Mental health services for young people

Beyond young people, mental health in British society has suffered from insufficient funding and attention for far too long. With the negative impact social media can sometimes have on how we compare ourselves to polished, crafted depictions of others, this can be even more damaging for children.

Our testing culture in schools, and the pressure of modern society, contribute to stress, depression and anxiety amongst children. It’s fair to say that poor mental health amongst children and young people is worsening. Meanwhile, most schools have lost any full time counsellors they once had due to budget cuts. Mental health services for young people desperately need to be improved.

Labour outlined an £845 million plan for children and adolescent mental health services. A network of mental health hubs will allow children to access mental health support. They also plan to recruit 3,500 qualified counsellors to ensure every school has a school counsellor.

‘Mental health’ is mentioned three times in the Conservative manifesto. However, within those occurrences, there is no specific mention of mental health support for children and young people.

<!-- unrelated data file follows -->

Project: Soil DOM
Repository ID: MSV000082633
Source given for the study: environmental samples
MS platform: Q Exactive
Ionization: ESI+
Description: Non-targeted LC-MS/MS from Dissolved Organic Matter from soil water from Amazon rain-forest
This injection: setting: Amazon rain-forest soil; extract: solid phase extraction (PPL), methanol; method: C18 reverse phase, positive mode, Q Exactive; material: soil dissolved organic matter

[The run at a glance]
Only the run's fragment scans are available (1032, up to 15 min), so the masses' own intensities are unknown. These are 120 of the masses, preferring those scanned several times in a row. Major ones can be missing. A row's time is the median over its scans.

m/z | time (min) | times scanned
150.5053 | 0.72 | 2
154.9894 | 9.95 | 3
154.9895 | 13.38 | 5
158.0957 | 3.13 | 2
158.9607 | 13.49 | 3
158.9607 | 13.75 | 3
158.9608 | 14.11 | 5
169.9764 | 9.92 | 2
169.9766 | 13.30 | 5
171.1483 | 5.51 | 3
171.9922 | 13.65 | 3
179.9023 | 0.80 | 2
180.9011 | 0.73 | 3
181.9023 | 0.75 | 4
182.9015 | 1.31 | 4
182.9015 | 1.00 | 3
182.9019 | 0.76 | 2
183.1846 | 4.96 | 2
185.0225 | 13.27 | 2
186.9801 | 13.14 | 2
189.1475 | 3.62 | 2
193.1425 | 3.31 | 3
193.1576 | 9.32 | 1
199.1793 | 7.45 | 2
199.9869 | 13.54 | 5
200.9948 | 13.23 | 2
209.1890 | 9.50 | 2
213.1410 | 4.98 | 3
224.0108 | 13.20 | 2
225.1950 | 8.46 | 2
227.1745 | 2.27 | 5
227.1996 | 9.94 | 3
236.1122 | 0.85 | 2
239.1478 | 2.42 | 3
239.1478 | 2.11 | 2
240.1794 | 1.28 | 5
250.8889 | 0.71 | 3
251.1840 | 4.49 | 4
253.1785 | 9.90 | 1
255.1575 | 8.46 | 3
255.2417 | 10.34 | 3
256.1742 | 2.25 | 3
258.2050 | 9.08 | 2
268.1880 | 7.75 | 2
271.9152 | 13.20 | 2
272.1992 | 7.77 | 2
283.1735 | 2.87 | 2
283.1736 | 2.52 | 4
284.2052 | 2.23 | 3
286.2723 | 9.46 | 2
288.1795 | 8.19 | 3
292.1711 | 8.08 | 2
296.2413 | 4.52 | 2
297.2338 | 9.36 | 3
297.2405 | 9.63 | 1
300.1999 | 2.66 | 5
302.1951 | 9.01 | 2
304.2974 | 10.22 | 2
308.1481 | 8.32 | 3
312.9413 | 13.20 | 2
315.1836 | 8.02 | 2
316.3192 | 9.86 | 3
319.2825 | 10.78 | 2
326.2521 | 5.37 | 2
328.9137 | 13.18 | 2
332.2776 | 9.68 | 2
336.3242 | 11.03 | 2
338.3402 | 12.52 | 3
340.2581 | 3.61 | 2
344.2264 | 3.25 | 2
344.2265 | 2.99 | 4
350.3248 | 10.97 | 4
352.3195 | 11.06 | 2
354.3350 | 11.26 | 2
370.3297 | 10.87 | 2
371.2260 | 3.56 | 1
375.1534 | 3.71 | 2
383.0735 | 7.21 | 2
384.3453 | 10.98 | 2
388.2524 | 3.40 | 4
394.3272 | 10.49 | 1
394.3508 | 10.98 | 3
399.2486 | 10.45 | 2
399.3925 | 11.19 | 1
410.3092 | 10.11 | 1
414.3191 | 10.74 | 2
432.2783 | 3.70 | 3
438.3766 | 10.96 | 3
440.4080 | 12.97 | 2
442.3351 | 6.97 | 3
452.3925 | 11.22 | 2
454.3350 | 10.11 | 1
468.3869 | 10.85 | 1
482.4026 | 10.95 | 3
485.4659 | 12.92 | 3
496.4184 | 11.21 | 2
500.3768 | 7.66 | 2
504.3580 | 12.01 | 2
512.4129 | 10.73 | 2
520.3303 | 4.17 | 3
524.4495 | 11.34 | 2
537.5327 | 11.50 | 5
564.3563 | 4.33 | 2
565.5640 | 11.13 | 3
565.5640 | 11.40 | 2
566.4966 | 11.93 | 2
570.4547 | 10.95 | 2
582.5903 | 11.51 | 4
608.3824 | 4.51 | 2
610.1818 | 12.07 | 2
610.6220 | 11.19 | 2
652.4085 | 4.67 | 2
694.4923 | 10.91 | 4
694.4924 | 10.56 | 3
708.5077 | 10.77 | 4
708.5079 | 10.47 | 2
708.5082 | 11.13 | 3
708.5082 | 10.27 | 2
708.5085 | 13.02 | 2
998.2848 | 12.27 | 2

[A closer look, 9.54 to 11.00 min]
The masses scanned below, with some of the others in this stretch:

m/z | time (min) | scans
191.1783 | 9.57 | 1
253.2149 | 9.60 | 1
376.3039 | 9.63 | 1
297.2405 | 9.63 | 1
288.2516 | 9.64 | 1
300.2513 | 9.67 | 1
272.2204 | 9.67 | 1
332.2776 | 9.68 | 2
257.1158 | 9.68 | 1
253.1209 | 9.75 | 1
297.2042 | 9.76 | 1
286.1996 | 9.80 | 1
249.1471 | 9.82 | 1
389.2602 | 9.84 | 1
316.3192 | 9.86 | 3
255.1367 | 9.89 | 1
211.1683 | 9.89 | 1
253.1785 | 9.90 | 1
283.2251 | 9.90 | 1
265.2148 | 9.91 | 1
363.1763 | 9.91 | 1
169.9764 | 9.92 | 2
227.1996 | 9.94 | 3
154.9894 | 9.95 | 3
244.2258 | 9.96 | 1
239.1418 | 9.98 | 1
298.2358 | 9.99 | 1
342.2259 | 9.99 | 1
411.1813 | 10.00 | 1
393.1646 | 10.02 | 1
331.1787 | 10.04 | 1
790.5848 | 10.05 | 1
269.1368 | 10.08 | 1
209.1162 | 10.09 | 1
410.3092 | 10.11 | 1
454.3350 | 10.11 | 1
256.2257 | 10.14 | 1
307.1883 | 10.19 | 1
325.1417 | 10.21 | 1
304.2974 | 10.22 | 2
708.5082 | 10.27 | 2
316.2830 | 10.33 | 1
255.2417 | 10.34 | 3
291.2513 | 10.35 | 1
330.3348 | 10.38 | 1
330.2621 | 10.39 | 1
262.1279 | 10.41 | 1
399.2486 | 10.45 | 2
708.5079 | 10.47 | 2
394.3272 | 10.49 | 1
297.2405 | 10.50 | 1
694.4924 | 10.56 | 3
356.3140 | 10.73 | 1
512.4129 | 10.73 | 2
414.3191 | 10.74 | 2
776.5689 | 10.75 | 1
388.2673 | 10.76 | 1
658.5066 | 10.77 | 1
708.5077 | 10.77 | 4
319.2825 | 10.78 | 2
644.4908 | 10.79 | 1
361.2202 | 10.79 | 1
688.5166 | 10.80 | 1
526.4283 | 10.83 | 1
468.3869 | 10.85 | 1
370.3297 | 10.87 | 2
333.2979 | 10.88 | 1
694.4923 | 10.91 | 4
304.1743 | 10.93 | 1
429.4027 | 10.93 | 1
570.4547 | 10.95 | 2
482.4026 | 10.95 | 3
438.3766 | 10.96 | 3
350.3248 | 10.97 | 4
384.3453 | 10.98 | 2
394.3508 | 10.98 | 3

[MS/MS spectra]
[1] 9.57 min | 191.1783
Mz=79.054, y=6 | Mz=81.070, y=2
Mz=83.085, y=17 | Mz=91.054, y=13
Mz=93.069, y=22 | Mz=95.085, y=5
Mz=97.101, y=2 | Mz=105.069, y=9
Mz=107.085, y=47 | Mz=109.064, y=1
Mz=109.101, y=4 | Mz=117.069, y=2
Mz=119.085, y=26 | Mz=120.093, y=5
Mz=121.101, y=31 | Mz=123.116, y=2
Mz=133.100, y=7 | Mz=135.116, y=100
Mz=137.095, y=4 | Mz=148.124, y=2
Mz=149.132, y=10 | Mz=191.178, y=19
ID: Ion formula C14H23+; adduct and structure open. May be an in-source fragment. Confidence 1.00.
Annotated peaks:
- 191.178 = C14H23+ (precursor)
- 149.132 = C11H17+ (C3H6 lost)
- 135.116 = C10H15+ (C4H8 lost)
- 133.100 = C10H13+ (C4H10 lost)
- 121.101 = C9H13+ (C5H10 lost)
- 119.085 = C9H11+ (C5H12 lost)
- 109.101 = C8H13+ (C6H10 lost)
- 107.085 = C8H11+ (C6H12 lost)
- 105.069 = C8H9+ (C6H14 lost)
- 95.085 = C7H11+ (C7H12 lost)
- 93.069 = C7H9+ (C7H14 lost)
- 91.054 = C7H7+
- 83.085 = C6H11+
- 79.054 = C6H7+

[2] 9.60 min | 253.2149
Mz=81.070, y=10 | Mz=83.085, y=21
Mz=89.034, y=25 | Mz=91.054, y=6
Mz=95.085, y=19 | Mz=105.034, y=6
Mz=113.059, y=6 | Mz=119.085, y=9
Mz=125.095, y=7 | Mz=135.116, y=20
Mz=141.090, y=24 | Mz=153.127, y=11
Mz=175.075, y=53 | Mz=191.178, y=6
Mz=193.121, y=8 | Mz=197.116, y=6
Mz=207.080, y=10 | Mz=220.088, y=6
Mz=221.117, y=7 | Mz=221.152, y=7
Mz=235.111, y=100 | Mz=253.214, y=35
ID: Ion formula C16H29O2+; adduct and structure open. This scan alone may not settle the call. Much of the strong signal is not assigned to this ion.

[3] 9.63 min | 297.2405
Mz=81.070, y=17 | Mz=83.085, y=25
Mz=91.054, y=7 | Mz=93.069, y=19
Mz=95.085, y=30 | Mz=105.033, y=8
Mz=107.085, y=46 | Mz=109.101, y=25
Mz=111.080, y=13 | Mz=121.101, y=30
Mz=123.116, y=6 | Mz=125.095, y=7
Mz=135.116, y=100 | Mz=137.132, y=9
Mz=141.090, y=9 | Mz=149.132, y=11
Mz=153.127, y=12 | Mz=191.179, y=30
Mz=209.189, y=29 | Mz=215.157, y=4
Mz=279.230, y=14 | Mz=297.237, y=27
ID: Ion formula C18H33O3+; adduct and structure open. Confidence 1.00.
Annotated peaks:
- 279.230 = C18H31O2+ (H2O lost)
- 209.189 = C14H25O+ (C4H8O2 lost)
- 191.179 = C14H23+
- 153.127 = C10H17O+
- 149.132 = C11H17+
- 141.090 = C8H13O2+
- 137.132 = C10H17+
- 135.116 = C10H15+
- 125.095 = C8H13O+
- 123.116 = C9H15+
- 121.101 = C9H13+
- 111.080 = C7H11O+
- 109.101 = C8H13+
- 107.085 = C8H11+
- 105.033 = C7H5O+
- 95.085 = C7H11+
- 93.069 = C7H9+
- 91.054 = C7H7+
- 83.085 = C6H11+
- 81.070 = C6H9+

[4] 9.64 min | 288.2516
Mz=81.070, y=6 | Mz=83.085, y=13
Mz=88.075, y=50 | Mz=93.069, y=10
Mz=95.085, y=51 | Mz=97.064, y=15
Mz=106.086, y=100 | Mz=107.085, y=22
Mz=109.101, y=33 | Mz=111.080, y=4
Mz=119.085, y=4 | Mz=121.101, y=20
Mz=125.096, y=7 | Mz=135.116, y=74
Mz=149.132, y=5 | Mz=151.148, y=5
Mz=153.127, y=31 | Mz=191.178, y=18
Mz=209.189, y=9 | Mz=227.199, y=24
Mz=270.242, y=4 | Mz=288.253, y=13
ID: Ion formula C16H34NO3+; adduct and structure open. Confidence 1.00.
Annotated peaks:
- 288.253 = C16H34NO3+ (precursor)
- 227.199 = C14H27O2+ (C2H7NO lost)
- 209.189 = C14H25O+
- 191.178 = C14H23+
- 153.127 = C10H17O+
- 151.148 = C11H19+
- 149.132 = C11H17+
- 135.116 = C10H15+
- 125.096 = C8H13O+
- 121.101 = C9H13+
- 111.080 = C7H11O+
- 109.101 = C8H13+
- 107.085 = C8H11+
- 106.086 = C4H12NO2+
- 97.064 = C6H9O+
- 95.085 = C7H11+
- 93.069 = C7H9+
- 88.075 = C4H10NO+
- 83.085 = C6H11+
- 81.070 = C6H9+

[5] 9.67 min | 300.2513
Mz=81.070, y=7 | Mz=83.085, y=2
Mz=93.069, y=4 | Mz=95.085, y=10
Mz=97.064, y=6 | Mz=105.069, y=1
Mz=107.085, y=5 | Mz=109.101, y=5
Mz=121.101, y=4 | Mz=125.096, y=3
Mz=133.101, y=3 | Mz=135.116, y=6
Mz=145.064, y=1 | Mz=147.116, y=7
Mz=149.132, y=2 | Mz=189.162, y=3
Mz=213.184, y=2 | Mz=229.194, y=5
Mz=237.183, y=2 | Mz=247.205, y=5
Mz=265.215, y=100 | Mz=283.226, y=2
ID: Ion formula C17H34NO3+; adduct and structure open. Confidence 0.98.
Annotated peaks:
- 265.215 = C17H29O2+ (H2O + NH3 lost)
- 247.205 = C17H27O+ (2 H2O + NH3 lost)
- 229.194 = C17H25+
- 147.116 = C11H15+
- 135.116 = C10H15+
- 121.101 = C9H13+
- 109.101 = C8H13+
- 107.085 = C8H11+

The Liberal Democrats will provide a dedicated member of staff in schools, responsible for the mental health of students. They would also be responsible for a whole school approach to mental health. Universities would need to make mental health services accessible to their students and this would be backed by a student mental health charter. While it’s already present in most schools via PSHE, further emphasis would be placed on mental health in the curriculum.

This isn’t an exhaustive list of priorities for parents when deciding on who to vote for. Indeed, tackling climate change is a huge priority that will affect the current generation of children’s futures, as is affordable housing. Brexit, which will likely continue to dominate the remainder of the election period and beyond, is also a significant consideration for most people. Put simply, politics affects all that we do, so most policies will affect our decision on how to cast our vote as a parent or otherwise.

What’s most important is that we do vote. British society is at a pivotal point and we need to all have a say in the direction we now take as a nation. On Thursday 12th December, voting is an opportunity to do just that.

Written by A Law.